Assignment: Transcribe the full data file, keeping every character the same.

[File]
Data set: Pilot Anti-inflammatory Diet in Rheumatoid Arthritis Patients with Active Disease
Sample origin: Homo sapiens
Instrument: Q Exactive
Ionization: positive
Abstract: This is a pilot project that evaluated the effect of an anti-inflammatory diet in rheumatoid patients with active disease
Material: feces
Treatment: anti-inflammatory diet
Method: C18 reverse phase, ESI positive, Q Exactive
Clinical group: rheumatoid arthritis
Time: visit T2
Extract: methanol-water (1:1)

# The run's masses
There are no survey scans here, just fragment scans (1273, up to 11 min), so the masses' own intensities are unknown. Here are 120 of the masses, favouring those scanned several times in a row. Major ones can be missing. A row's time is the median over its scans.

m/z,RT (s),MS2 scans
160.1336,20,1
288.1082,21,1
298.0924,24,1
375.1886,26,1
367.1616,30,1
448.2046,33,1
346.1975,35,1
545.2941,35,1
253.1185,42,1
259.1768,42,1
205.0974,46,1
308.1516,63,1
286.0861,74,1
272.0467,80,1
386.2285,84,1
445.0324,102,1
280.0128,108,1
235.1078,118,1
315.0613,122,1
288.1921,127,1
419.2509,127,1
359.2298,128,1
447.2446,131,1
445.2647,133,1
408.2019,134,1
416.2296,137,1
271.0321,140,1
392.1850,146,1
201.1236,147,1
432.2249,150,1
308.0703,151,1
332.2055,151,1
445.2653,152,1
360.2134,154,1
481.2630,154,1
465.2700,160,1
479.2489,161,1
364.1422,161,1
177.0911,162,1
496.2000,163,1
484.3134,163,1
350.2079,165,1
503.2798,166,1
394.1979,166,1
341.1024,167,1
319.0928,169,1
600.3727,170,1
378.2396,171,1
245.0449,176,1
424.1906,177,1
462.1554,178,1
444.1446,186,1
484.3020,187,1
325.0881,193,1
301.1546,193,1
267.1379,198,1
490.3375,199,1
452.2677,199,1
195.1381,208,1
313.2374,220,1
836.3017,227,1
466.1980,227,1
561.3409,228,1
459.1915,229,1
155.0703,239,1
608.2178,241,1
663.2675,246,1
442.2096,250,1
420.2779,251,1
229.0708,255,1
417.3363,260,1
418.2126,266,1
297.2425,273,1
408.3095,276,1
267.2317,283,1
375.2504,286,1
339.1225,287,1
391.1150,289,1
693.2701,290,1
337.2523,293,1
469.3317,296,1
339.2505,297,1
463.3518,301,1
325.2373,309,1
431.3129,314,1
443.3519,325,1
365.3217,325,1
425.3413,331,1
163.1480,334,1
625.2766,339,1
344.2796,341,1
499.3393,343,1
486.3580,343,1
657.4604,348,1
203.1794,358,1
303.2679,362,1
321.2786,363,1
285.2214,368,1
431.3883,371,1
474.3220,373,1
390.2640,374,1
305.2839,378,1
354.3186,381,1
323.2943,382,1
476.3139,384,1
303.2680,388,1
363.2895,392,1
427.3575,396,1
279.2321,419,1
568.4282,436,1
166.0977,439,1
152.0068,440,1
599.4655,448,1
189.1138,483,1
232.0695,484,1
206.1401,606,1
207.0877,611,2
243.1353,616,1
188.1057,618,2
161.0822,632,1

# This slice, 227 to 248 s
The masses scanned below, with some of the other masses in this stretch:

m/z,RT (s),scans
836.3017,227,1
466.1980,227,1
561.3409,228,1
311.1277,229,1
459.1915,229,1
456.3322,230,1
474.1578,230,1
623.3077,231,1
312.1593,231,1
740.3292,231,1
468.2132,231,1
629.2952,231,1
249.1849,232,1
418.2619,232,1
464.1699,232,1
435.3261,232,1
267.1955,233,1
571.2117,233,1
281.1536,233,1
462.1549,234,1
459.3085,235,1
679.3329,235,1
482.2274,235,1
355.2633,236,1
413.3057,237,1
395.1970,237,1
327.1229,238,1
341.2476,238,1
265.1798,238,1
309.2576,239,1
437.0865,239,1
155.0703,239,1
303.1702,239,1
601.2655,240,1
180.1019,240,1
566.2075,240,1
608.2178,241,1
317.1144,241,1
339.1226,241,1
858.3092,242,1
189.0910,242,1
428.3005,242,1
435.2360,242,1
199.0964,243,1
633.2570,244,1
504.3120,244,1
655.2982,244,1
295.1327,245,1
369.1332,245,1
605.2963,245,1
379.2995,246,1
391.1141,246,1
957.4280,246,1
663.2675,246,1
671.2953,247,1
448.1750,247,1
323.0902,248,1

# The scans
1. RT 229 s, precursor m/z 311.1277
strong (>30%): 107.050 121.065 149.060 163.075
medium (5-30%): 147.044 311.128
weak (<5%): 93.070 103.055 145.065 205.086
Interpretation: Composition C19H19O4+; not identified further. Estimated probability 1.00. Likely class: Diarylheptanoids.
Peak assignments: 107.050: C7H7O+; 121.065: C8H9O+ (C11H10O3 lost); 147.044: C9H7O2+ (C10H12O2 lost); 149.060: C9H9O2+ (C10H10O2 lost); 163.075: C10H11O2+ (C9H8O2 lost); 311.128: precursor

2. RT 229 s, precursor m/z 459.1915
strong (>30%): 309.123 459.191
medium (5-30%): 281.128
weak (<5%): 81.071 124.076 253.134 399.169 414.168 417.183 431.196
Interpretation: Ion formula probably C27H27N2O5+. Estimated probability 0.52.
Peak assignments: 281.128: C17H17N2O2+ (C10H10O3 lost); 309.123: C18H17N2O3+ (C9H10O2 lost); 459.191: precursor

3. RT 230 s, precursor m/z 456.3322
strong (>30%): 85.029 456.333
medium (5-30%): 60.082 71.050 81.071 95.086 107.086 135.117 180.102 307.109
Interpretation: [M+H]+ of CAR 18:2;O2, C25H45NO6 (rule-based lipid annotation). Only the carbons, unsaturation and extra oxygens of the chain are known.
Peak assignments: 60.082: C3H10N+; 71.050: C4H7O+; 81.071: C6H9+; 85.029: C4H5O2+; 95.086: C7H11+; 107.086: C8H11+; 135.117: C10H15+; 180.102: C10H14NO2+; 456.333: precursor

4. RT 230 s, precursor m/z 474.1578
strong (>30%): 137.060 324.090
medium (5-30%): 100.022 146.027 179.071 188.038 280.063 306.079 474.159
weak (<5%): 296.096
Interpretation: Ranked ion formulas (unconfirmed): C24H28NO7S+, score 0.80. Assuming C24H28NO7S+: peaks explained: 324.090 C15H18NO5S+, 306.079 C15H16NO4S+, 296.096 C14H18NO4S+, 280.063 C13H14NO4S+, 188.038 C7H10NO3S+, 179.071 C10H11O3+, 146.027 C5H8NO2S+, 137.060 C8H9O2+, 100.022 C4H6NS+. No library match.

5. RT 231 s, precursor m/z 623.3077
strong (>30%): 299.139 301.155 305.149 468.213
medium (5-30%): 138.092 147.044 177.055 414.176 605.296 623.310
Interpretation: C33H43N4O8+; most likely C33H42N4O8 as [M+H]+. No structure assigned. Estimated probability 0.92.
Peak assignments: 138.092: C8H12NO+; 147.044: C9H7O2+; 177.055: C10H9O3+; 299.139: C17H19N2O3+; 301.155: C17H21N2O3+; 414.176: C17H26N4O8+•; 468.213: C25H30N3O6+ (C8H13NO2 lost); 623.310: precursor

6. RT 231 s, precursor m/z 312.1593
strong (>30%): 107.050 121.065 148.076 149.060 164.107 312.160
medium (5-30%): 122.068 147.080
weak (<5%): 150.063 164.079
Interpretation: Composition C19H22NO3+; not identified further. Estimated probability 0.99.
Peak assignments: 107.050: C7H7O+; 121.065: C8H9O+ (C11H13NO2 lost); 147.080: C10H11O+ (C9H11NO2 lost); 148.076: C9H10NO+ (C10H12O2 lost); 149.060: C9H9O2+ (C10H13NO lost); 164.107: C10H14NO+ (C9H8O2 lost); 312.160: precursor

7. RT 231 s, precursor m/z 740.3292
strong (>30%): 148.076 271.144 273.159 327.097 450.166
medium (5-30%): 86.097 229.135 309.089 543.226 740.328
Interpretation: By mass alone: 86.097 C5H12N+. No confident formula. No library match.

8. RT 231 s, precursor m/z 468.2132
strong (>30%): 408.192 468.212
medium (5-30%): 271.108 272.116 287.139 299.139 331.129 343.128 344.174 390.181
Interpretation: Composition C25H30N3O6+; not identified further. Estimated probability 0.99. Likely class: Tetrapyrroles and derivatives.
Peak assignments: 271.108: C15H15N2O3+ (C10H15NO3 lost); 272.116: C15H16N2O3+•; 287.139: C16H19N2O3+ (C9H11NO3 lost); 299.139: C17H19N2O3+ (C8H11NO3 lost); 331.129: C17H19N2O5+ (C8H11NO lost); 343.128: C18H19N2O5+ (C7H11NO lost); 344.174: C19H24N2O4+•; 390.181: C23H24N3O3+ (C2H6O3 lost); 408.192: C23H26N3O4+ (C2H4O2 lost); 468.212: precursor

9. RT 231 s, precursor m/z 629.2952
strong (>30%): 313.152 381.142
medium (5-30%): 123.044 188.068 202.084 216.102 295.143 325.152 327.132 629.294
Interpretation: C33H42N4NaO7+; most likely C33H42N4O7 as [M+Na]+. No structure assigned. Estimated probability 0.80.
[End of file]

Data set: Pilot Anti-inflammatory Diet in Rheumatoid Arthritis Patients with Active Disease
Sample origin: Homo sapiens
Instrument: Q Exactive
Ionization: positive
Abstract: This is a pilot project that evaluated the effect of an anti-inflammatory diet in rheumatoid patients with active disease
Material: feces
Treatment: anti-inflammatory diet
Method: C18 reverse phase, ESI positive, Q Exactive
Clinical group: rheumatoid arthritis
Time: visit T2
Extract: methanol-water (1:1)

# The run's masses
There are no survey scans here, just fragment scans (1273, up to 11 min), so the masses' own intensities are unknown. Here are 120 of the masses, favouring those scanned several times in a row. Major ones can be missing. A row's time is the median over its scans.

m/z,RT (s),MS2 scans
160.1336,20,1
288.1082,21,1
298.0924,24,1
375.1886,26,1
367.1616,30,1
448.2046,33,1
346.1975,35,1
545.2941,35,1
253.1185,42,1
259.1768,42,1
205.0974,46,1
308.1516,63,1
286.0861,74,1
272.0467,80,1
386.2285,84,1
445.0324,102,1
280.0128,108,1
235.1078,118,1
315.0613,122,1
288.1921,127,1
419.2509,127,1
359.2298,128,1
447.2446,131,1
445.2647,133,1
408.2019,134,1
416.2296,137,1
271.0321,140,1
392.1850,146,1
201.1236,147,1
432.2249,150,1
308.0703,151,1
332.2055,151,1
445.2653,152,1
360.2134,154,1
481.2630,154,1
465.2700,160,1
479.2489,161,1
364.1422,161,1
177.0911,162,1
496.2000,163,1
484.3134,163,1
350.2079,165,1
503.2798,166,1
394.1979,166,1
341.1024,167,1
319.0928,169,1
600.3727,170,1
378.2396,171,1
245.0449,176,1
424.1906,177,1
462.1554,178,1
444.1446,186,1
484.3020,187,1
325.0881,193,1
301.1546,193,1
267.1379,198,1
490.3375,199,1
452.2677,199,1
195.1381,208,1
313.2374,220,1
836.3017,227,1
466.1980,227,1
561.3409,228,1
459.1915,229,1
155.0703,239,1
608.2178,241,1
663.2675,246,1
442.2096,250,1
420.2779,251,1
229.0708,255,1
417.3363,260,1
418.2126,266,1
297.2425,273,1
408.3095,276,1
267.2317,283,1
375.2504,286,1
339.1225,287,1
391.1150,289,1
693.2701,290,1
337.2523,293,1
469.3317,296,1
339.2505,297,1
463.3518,301,1
325.2373,309,1
431.3129,314,1
443.3519,325,1
365.3217,325,1
425.3413,331,1
163.1480,334,1
625.2766,339,1
344.2796,341,1
499.3393,343,1
486.3580,343,1
657.4604,348,1
203.1794,358,1
303.2679,362,1
321.2786,363,1
285.2214,368,1
431.3883,371,1
474.3220,373,1
390.2640,374,1
305.2839,378,1
354.3186,381,1
323.2943,382,1
476.3139,384,1
303.2680,388,1
363.2895,392,1
427.3575,396,1
279.2321,419,1
568.4282,436,1
166.0977,439,1
152.0068,440,1
599.4655,448,1
189.1138,483,1
232.0695,484,1
206.1401,606,1
207.0877,611,2
243.1353,616,1
188.1057,618,2
161.0822,632,1

# This slice, 227 to 248 s
The masses scanned below, with some of the other masses in this stretch:

m/z,RT (s),scans
836.3017,227,1
466.1980,227,1
561.3409,228,1
311.1277,229,1
459.1915,229,1
456.3322,230,1
474.1578,230,1
623.3077,231,1
312.1593,231,1
740.3292,231,1
468.2132,231,1
629.2952,231,1
249.1849,232,1
418.2619,232,1
464.1699,232,1
435.3261,232,1
267.1955,233,1
571.2117,233,1
281.1536,233,1
462.1549,234,1
459.3085,235,1
679.3329,235,1
482.2274,235,1
355.2633,236,1
413.3057,237,1
395.1970,237,1
327.1229,238,1
341.2476,238,1
265.1798,238,1
309.2576,239,1
437.0865,239,1
155.0703,239,1
303.1702,239,1
601.2655,240,1
180.1019,240,1
566.2075,240,1
608.2178,241,1
317.1144,241,1
339.1226,241,1
858.3092,242,1
189.0910,242,1
428.3005,242,1
435.2360,242,1
199.0964,243,1
633.2570,244,1
504.3120,244,1
655.2982,244,1
295.1327,245,1
369.1332,245,1
605.2963,245,1
379.2995,246,1
391.1141,246,1
957.4280,246,1
663.2675,246,1
671.2953,247,1
448.1750,247,1
323.0902,248,1

# The scans
1. RT 229 s, precursor m/z 311.1277
strong (>30%): 107.050 121.065 149.060 163.075
medium (5-30%): 147.044 311.128
weak (<5%): 93.070 103.055 145.065 205.086
Interpretation: Composition C19H19O4+; not identified further. Estimated probability 1.00. Likely class: Diarylheptanoids.
Peak assignments: 107.050: C7H7O+; 121.065: C8H9O+ (C11H10O3 lost); 147.044: C9H7O2+ (C10H12O2 lost); 149.060: C9H9O2+ (C10H10O2 lost); 163.075: C10H11O2+ (C9H8O2 lost); 311.128: precursor

2. RT 229 s, precursor m/z 459.1915
strong (>30%): 309.123 459.191
medium (5-30%): 281.128
weak (<5%): 81.071 124.076 253.134 399.169 414.168 417.183 431.196
Interpretation: Ion formula probably C27H27N2O5+. Estimated probability 0.52.
Peak assignments: 281.128: C17H17N2O2+ (C10H10O3 lost); 309.123: C18H17N2O3+ (C9H10O2 lost); 459.191: precursor

3. RT 230 s, precursor m/z 456.3322
strong (>30%): 85.029 456.333
medium (5-30%): 60.082 71.050 81.071 95.086 107.086 135.117 180.102 307.109
Interpretation: [M+H]+ of CAR 18:2;O2, C25H45NO6 (rule-based lipid annotation). Only the carbons, unsaturation and extra oxygens of the chain are known.
Peak assignments: 60.082: C3H10N+; 71.050: C4H7O+; 81.071: C6H9+; 85.029: C4H5O2+; 95.086: C7H11+; 107.086: C8H11+; 135.117: C10H15+; 180.102: C10H14NO2+; 456.333: precursor

4. RT 230 s, precursor m/z 474.1578
strong (>30%): 137.060 324.090
medium (5-30%): 100.022 146.027 179.071 188.038 280.063 306.079 474.159
weak (<5%): 296.096
Interpretation: Ranked ion formulas (unconfirmed): C24H28NO7S+, score 0.80. Assuming C24H28NO7S+: peaks explained: 324.090 C15H18NO5S+, 306.079 C15H16NO4S+, 296.096 C14H18NO4S+, 280.063 C13H14NO4S+, 188.038 C7H10NO3S+, 179.071 C10H11O3+, 146.027 C5H8NO2S+, 137.060 C8H9O2+, 100.022 C4H6NS+. No library match.

5. RT 231 s, precursor m/z 623.3077
strong (>30%): 299.139 301.155 305.149 468.213
medium (5-30%): 138.092 147.044 177.055 414.176 605.296 623.310
Interpretation: C33H43N4O8+; most likely C33H42N4O8 as [M+H]+. No structure assigned. Estimated probability 0.92.
Peak assignments: 138.092: C8H12NO+; 147.044: C9H7O2+; 177.055: C10H9O3+; 299.139: C17H19N2O3+; 301.155: C17H21N2O3+; 414.176: C17H26N4O8+•; 468.213: C25H30N3O6+ (C8H13NO2 lost); 623.310: precursor

6. RT 231 s, precursor m/z 312.1593
strong (>30%): 107.050 121.065 148.076 149.060 164.107 312.160
medium (5-30%): 122.068 147.080
weak (<5%): 150.063 164.079
Interpretation: Composition C19H22NO3+; not identified further. Estimated probability 0.99.
Peak assignments: 107.050: C7H7O+; 121.065: C8H9O+ (C11H13NO2 lost); 147.080: C10H11O+ (C9H11NO2 lost); 148.076: C9H10NO+ (C10H12O2 lost); 149.060: C9H9O2+ (C10H13NO lost); 164.107: C10H14NO+ (C9H8O2 lost); 312.160: precursor

7. RT 231 s, precursor m/z 740.3292
strong (>30%): 148.076 271.144 273.159 327.097 450.166
medium (5-30%): 86.097 229.135 309.089 543.226 740.328
Interpretation: By mass alone: 86.097 C5H12N+. No confident formula. No library match.

8. RT 231 s, precursor m/z 468.2132
strong (>30%): 408.192 468.212
medium (5-30%): 271.108 272.116 287.139 299.139 331.129 343.128 344.174 390.181
Interpretation: Composition C25H30N3O6+; not identified further. Estimated probability 0.99. Likely class: Tetrapyrroles and derivatives.
Peak assignments: 271.108: C15H15N2O3+ (C10H15NO3 lost); 272.116: C15H16N2O3+•; 287.139: C16H19N2O3+ (C9H11NO3 lost); 299.139: C17H19N2O3+ (C8H11NO3 lost); 331.129: C17H19N2O5+ (C8H11NO lost); 343.128: C18H19N2O5+ (C7H11NO lost); 344.174: C19H24N2O4+•; 390.181: C23H24N3O3+ (C2H6O3 lost); 408.192: C23H26N3O4+ (C2H4O2 lost); 468.212: precursor

9. RT 231 s, precursor m/z 629.2952
strong (>30%): 313.152 381.142
medium (5-30%): 123.044 188.068 202.084 216.102 295.143 325.152 327.132 629.294
Interpretation: C33H42N4NaO7+; most likely C33H42N4O7 as [M+Na]+. No structure assigned. Estimated probability 0.80.